- Use interesting, fun collaboration tools. You may find it easier to scribble bold, provocative ideas on a giant, lime-green sticky note, for example, compared to a plain whiteboard. Some creative consultants hand colourful crayons and sharpies to their corporate clients during collaboration sessions, which gives them permission to unleash their inner child and express themselves without filters.
- When you connect with your team remotely, keep in mind that certain online tools and platforms are more conducive to authentic self-expression than others. Check in with your team how they feel about different applications. For example, I tend to feel rather cautious and guarded when chatting with people on LinkedIn, and more relaxed when sharing ideas on Slack – even when it’s the same person at the other end.
- You probably spend most of your hard-working hours sitting on an office chair. You sit on that chair when you evaluate pros and cons, follow protocols and work towards deadlines. To snap yourself out of this analytical state, try shifting your body posture. I’m sure you’ve noticed that you chat more casually with your team mates when sitting on a sofa, bar stool or a floor cushion, compared to an office chair. You could also have a standing meeting or go for a walk, and you’ll likely notice that the conversation flows naturally.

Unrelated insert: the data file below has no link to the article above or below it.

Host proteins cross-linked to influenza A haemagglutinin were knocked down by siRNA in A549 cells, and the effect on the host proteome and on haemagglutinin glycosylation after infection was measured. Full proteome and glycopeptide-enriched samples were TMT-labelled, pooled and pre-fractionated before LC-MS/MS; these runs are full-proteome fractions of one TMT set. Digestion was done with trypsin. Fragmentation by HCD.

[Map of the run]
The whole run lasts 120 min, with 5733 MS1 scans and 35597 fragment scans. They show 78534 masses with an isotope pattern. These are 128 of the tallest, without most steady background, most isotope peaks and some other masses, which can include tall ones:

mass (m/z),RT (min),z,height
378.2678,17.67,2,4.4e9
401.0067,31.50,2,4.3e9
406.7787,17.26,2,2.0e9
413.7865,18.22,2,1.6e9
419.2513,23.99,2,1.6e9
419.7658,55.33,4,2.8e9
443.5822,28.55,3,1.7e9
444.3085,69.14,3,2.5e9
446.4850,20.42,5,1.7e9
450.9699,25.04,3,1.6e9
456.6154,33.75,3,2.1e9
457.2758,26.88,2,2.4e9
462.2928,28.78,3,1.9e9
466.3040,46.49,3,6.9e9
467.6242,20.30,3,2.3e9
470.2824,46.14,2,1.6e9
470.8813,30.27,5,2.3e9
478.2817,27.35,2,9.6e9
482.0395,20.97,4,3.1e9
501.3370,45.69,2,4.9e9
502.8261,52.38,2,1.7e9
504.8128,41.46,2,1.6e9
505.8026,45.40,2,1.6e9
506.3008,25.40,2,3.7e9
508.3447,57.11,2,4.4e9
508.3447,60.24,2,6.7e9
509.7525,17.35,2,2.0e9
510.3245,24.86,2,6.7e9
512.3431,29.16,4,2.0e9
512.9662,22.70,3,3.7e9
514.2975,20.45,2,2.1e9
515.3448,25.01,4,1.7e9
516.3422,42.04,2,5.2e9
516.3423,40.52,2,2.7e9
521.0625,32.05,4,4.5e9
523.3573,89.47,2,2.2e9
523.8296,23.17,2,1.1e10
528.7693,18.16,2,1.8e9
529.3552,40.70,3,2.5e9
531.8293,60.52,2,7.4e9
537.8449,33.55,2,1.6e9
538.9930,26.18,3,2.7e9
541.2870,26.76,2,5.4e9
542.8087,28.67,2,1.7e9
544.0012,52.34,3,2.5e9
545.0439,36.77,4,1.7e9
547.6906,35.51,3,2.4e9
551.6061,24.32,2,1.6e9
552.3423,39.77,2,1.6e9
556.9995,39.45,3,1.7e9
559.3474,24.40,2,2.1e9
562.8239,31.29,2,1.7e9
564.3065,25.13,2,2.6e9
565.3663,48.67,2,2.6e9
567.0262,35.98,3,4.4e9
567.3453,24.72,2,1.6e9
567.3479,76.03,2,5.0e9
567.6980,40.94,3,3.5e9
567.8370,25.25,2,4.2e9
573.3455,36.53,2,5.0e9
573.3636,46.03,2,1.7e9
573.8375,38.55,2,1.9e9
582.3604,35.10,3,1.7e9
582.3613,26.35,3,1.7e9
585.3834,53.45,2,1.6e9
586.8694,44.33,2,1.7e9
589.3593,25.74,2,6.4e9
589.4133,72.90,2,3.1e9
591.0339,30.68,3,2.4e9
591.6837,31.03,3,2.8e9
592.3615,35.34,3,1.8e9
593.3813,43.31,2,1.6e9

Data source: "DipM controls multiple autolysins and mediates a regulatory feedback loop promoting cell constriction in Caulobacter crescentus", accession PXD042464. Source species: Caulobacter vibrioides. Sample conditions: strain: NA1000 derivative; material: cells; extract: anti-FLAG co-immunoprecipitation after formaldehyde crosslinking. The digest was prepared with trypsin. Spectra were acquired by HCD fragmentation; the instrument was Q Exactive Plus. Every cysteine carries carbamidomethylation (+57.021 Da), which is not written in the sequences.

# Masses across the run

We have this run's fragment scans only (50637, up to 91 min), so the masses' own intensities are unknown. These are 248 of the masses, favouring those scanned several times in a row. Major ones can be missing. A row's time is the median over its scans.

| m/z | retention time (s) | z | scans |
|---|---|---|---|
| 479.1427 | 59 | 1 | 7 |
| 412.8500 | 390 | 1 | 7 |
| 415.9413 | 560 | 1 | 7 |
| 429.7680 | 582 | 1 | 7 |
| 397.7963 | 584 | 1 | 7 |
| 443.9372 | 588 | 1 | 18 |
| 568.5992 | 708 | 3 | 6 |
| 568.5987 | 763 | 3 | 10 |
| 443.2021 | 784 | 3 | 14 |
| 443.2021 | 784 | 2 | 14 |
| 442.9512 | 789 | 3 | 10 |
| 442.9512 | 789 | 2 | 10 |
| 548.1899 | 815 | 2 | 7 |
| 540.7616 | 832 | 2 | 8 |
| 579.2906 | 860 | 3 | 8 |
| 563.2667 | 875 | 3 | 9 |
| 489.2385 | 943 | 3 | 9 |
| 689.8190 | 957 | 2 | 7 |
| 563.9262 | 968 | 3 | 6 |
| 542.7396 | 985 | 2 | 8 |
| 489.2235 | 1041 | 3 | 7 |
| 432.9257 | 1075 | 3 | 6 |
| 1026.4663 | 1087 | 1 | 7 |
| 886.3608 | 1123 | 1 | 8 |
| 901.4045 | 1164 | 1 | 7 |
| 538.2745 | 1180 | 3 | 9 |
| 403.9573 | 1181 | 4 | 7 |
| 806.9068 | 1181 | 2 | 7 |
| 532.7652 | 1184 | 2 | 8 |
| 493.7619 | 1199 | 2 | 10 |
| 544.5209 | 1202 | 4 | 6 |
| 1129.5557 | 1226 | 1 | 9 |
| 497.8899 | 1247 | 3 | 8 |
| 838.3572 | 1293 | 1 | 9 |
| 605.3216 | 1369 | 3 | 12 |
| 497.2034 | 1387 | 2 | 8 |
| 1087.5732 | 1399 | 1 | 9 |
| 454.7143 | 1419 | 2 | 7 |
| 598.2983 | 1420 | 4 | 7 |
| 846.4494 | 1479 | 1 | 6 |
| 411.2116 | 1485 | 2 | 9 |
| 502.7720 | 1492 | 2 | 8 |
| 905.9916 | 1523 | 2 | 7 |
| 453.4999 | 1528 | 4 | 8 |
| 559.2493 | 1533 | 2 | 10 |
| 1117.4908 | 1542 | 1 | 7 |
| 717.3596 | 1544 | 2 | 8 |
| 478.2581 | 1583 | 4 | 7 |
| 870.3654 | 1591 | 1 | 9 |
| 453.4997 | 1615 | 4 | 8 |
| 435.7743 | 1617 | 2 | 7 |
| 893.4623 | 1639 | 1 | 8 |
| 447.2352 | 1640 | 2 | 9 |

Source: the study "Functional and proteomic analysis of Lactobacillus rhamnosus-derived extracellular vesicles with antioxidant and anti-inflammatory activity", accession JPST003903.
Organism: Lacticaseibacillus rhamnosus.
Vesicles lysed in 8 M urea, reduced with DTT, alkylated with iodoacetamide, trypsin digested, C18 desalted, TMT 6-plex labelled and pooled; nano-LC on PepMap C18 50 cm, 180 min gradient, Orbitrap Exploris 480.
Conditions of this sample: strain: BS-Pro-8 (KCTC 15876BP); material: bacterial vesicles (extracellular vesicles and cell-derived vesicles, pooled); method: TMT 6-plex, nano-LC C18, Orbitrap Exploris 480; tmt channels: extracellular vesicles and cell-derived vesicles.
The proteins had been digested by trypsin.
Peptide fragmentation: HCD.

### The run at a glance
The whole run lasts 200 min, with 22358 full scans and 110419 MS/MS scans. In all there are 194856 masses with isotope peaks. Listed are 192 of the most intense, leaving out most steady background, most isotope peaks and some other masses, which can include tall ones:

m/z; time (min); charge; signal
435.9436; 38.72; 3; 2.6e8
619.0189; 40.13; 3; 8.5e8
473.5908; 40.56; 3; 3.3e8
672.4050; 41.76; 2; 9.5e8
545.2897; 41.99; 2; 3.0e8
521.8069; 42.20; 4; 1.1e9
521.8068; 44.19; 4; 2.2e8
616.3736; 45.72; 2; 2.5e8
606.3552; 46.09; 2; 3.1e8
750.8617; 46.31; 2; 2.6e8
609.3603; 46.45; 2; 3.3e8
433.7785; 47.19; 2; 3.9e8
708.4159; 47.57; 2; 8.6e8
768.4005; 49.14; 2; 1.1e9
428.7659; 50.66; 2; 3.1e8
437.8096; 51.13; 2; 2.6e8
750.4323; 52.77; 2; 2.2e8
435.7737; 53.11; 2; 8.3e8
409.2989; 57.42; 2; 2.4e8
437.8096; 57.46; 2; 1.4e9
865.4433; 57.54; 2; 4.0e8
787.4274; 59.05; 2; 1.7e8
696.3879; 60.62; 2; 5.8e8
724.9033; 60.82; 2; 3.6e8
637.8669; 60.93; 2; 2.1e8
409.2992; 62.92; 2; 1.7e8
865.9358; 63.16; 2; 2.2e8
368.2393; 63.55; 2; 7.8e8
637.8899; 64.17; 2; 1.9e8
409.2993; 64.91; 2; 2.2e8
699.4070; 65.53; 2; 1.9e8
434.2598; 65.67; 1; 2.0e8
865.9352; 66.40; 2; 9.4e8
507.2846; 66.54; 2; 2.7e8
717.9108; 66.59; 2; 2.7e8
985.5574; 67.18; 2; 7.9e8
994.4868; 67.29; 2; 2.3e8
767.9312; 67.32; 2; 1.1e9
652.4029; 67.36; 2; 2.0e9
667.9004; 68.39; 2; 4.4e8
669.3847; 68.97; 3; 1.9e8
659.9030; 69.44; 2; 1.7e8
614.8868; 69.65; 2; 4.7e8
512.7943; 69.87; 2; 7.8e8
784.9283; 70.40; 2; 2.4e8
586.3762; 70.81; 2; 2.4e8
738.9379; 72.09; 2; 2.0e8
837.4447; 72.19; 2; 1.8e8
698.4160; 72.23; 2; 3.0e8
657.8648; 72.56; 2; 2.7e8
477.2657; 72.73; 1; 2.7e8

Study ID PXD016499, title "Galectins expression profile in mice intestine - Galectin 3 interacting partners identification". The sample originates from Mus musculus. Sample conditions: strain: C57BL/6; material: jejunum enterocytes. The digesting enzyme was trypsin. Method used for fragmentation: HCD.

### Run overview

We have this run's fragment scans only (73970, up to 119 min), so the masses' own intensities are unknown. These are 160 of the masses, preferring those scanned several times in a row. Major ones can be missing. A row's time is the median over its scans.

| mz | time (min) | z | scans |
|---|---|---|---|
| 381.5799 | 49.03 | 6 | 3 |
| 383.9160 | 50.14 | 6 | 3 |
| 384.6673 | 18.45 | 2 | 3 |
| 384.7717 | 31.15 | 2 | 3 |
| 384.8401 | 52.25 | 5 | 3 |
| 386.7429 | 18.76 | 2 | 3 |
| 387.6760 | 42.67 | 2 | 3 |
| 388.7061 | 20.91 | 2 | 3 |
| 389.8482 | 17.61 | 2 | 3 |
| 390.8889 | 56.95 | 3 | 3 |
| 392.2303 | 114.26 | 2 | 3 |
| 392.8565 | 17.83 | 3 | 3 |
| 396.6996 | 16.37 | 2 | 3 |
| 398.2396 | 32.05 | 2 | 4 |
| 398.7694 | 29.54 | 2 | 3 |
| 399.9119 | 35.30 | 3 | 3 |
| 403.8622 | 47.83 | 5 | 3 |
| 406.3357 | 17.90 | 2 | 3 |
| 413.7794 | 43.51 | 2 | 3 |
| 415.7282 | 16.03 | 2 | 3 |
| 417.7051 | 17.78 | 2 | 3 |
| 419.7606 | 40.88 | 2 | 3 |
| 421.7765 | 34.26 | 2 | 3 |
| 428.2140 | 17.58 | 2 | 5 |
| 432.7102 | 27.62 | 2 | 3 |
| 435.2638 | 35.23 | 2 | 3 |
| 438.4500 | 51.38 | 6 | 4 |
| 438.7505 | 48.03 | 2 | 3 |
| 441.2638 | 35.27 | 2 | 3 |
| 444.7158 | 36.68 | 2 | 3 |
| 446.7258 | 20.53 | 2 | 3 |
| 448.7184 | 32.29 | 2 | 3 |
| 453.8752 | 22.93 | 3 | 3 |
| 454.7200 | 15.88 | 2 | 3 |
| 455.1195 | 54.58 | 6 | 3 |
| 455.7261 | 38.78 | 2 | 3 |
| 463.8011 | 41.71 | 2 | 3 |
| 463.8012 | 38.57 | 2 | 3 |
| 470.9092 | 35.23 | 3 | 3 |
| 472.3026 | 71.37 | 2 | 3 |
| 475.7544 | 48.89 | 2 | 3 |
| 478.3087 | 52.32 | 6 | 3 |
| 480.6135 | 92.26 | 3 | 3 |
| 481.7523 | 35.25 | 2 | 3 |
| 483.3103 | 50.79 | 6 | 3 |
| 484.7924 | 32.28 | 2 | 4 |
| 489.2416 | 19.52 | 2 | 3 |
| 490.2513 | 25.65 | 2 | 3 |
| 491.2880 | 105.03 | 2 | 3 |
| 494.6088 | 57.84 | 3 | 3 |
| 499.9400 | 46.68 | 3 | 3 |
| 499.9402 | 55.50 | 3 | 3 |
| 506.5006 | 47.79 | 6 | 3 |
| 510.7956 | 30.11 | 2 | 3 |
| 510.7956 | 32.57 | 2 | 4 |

- The space you meet in can set the tone of your conversations. A comfortable and cosy place helps you relax. A casual and friendly ambience invites you to act more naturally. And a playful environment may put you in the mood to play. Innovative teams often decorate their workspaces with offbeat artwork and quirky objects. Why not? Such spaces send the message that it’s okay to be different – you don’t need to try to fit in.
- You can of course also hold certain types of meetings outside the office. You might enjoy catching up with your team say in a hip cafe or restaurant, or in a lush garden. And what about getting together and exploring ideas somewhere unusual, say at an art gallery, zoo or aquarium?
Are you concerned that your team might take work less seriously, as a result? Or that they will be distracted from the work they need to do? You’re more likely to find that they achieve more and contribute to the team with a heightened work ethic.
And when the sad day comes for one of your team members to move on, you won’t be saying goodbye with a sense of regret. Because you won’t be wondering how things could have been different if you’d each allowed the other to see your true selves.